One of the greatest benefits of joining SPJ while in college is you get great advice about how to land your first journalism job. In fact, a lot of people, even outside the Society, are willing to help you get your foot in the door. But I haven’t really seen any seminars or articles about how to move on to your next employer. It’s as if most people think anyone who can get his or her first job doesn’t really need any more help in the career world. Unfortunately, it’s not that simple.
Searching for, and getting, a second job can be just as agonizing as the first time around. When I decided to make the move, I didn’t know where to start. But now that it’s all over, I’ve compiled a few tips that hopefully will help those of you considering a move into a second job.
1. You have to know when it’s time to leave your first job.
The generic advice seems to be to stay in your first job for one to three years. But it’s more accurate to say you should stay with any job until you no longer feel fulfilled. Let’s face it, not every journalism job out there is going to provide you the opportunities and experience most of us want. At my first job, it got to the point where I felt like I had learned everything I could and there weren’t any more chances to move up. I felt I was becoming a valuable employee, but my pay was no longer reflecting my worth. When you start to feel like your job just doesn’t really fit anymore, it’s time to move on.
2. But, where should you go?
Before you start shooting off resumes, tapes or portfolios, you should have a general idea of what kind of job you’re looking for. For me, being in television, I knew I wanted to be in a bigger market. I set my sights high — I wanted a top 50 market, outside my home state. Like most journalism newbies, I stayed close to home for my first job. The familiarity was comforting. But when I decided to leave, I felt I needed a challenge. I needed to go where things were unfamiliar. When you start looking, set goals first of where you want your second job to take you. If you want to move into management, you may want to stick with smaller cities. If you want to break into bigger markets, then consider taking a job that may be lower on the totem pole than what you had in your first job. If money matters to you, you’ll have fewer choices. But if money is not a big deal, at least make sure the salary you’re offered is enough to cover the cost of living in your new town.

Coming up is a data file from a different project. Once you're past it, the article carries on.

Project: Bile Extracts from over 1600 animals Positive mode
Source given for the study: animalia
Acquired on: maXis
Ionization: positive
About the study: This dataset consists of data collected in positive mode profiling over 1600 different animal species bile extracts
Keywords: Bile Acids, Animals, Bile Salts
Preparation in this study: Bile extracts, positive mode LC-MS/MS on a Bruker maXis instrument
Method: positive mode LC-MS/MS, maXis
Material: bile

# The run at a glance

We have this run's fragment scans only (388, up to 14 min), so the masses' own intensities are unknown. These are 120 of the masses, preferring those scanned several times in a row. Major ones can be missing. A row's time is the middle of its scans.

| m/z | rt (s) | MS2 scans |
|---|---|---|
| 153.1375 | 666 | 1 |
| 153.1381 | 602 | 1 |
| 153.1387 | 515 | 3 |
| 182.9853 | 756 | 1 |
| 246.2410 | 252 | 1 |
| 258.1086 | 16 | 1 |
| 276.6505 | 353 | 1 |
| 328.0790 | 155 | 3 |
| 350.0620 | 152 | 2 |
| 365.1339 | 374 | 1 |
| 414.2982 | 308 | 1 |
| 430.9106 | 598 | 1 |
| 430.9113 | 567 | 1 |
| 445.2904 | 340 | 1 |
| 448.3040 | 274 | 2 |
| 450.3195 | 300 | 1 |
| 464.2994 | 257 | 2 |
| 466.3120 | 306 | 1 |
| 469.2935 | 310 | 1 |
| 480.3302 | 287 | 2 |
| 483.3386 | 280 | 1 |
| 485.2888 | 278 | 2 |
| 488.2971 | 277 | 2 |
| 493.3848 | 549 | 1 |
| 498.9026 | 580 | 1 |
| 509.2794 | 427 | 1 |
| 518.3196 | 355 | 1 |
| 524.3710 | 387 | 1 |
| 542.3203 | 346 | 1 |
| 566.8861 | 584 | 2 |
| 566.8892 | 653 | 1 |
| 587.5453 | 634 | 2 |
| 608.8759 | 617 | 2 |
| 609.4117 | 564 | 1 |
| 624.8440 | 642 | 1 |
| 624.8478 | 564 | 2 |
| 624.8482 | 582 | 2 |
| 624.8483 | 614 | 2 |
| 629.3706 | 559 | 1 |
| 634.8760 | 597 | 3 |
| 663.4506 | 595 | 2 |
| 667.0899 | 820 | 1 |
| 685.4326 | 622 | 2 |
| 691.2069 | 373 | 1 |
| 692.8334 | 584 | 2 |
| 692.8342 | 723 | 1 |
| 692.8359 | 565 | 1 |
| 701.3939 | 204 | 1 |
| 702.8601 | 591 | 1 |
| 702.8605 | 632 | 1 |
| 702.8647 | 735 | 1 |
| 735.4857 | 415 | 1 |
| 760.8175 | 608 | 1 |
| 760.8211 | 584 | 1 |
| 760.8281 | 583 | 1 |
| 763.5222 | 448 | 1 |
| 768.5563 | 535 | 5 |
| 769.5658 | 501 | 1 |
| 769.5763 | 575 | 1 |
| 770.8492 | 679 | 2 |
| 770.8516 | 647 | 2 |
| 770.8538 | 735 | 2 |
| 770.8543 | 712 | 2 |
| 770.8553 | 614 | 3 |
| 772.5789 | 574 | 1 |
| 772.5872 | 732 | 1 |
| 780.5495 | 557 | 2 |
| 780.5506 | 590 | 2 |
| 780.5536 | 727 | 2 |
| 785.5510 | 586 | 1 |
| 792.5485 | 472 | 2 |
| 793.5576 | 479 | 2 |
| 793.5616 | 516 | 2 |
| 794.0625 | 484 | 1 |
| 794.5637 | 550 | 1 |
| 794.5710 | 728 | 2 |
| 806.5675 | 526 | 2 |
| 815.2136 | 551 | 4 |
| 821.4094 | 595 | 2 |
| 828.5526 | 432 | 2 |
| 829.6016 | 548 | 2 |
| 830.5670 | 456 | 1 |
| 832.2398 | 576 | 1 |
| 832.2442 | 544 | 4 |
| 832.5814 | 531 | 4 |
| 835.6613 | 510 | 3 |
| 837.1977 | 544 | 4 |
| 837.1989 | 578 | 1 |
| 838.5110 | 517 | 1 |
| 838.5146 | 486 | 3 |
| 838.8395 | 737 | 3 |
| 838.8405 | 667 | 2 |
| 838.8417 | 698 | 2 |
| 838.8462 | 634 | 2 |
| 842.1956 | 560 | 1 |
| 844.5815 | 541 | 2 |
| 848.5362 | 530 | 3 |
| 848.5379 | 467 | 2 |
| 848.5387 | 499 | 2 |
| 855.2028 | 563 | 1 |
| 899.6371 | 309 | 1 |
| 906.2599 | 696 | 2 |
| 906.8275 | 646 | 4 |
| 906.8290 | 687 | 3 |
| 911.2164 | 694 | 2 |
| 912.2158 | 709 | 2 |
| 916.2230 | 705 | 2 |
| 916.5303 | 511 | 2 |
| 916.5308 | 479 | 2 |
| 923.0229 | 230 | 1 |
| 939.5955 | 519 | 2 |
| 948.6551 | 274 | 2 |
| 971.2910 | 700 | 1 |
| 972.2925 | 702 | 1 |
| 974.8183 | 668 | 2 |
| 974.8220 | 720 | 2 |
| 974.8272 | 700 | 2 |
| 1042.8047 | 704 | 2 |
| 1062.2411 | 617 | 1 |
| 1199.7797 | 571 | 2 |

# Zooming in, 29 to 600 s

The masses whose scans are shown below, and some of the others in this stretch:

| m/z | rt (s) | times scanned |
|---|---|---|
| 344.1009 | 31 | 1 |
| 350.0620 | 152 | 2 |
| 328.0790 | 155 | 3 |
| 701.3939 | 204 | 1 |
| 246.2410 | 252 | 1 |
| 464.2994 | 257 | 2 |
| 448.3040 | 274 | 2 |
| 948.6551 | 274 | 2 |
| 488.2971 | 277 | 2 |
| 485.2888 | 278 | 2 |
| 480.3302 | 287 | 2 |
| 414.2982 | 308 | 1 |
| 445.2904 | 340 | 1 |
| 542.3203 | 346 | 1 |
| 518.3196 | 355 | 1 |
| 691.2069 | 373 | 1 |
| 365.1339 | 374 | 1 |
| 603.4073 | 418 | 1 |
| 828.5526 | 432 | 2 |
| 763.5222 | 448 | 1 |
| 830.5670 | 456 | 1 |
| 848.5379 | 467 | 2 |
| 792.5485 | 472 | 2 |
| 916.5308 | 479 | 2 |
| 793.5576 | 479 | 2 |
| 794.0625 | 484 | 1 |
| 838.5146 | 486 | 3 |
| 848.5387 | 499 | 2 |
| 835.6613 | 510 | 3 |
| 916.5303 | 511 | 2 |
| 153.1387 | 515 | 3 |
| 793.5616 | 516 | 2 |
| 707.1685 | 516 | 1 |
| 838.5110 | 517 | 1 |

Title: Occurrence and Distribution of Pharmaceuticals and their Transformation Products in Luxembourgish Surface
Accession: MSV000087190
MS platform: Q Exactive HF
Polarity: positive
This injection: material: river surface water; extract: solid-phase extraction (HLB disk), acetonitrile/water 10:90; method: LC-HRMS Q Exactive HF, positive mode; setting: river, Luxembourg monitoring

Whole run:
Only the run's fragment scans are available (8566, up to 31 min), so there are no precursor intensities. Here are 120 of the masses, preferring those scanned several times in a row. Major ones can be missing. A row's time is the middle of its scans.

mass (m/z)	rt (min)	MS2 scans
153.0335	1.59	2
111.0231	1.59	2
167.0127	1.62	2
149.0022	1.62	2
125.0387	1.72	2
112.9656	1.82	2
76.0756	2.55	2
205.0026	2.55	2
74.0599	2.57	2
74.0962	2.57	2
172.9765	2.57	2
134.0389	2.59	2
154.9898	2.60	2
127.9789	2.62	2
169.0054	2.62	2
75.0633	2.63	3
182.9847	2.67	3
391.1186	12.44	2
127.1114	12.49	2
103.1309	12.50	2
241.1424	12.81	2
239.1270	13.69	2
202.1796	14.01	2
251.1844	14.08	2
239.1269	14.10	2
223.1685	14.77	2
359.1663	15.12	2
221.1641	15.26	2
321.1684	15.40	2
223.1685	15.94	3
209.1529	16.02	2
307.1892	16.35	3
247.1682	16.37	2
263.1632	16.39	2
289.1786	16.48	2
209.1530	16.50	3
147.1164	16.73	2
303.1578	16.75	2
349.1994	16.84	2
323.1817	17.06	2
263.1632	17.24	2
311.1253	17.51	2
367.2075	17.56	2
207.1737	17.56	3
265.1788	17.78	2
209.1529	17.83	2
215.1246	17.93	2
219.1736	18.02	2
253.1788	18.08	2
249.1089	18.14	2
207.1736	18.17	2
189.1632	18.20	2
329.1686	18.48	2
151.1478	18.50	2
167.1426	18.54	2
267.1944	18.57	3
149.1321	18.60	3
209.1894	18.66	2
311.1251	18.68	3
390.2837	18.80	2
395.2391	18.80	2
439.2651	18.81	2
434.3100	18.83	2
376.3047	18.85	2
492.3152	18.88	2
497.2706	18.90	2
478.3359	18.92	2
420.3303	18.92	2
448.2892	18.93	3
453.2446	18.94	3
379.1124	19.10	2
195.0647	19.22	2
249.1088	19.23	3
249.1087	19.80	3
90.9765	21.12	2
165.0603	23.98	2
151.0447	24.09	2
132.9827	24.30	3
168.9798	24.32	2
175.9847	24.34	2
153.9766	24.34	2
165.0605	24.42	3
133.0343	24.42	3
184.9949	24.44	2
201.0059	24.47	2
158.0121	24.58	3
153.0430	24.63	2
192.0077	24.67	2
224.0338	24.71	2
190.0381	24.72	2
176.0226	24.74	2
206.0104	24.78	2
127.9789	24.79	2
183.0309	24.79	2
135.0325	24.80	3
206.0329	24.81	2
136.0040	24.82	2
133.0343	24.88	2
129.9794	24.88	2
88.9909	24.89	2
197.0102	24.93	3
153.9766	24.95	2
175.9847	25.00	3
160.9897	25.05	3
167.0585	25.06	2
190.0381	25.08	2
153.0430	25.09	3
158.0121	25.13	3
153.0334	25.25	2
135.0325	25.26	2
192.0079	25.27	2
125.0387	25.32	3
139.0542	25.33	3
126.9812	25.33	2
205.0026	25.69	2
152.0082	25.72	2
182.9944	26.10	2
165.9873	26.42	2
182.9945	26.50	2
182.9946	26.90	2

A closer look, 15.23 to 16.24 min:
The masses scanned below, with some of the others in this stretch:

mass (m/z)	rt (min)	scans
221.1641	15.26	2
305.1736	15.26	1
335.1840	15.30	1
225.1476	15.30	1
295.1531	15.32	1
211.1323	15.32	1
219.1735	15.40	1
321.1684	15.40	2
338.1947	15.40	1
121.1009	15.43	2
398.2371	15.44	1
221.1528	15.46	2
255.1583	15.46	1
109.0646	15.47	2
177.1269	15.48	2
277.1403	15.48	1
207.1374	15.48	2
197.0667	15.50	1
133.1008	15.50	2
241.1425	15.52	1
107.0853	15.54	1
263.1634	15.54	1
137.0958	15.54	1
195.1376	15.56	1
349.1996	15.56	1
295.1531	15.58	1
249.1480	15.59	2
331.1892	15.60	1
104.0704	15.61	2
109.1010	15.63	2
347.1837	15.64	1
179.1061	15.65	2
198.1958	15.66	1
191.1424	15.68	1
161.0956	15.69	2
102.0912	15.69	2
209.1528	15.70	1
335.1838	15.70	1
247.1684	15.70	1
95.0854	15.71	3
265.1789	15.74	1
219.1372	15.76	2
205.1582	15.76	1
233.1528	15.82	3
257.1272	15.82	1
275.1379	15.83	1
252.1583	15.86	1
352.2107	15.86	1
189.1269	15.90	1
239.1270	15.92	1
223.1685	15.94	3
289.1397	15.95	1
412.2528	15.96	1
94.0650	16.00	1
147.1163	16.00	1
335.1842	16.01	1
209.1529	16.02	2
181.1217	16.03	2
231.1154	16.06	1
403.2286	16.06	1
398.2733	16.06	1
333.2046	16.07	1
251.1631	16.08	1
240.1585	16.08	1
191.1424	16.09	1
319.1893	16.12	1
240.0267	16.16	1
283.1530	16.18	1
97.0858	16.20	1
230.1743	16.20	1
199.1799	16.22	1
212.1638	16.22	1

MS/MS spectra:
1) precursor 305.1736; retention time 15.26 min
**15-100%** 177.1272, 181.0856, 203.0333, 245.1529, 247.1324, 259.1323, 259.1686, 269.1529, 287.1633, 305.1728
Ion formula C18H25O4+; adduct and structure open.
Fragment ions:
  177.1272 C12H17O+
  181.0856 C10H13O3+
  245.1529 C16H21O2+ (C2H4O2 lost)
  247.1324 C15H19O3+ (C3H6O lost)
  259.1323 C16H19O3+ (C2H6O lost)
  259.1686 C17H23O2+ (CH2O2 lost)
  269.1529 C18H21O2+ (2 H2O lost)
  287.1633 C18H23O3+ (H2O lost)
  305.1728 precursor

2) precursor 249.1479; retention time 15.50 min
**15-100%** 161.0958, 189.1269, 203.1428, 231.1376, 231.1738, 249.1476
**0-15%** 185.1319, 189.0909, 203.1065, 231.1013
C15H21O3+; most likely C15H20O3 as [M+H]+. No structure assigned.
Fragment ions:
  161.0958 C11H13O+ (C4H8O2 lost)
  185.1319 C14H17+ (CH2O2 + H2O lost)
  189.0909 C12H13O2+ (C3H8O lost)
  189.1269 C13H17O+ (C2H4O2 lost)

Which gets me to my next bit of advice:
3. Do your research.
Learn about the cities and states you’re considering. Discover if it’s a place where you can live and be happy. The extra knowledge will also help you when you actually get there (you’ll have some familiarity so you don’t feel so out of place), and when you start the job (you’ll better know the places and people you’re covering). You also want to research the company where you’re applying. Its Web site is a good start, and you should study it extensively, but don’t stop there. See if you know anyone in the area who can tell you how the station or paper fits into the community. And study the competition. You want to know what you’re getting yourself into.
4. Go get your job!
Once you land an interview, prepare a few questions you may have about the job. This is the time to find out exactly what the job entails and what you can get out of it. Do not be shy asking about money, benefits and time off. You shouldn’t assume anything, and it’s in your best interest to be frank about what you want in this job. With that in mind, don’t go overboard. You’re still trying to make a good impression.
From that point, you just have to wait for an offer. They don’t come after every interview, but eventually someone will bite. Once you’re given an offer, decide if it’s the best option for you, and if it is, go for it. Keep in mind that your entire career is a learning experience, so never stop looking for exciting new opportunities.
Beth Bienvenu is a 25-year-old news producer, now working at ABC Action News in Tampa, Fla. Originally from South Louisiana, Beth served on the SPJ National Board as a student representative from 2001-2002, while attending LSU.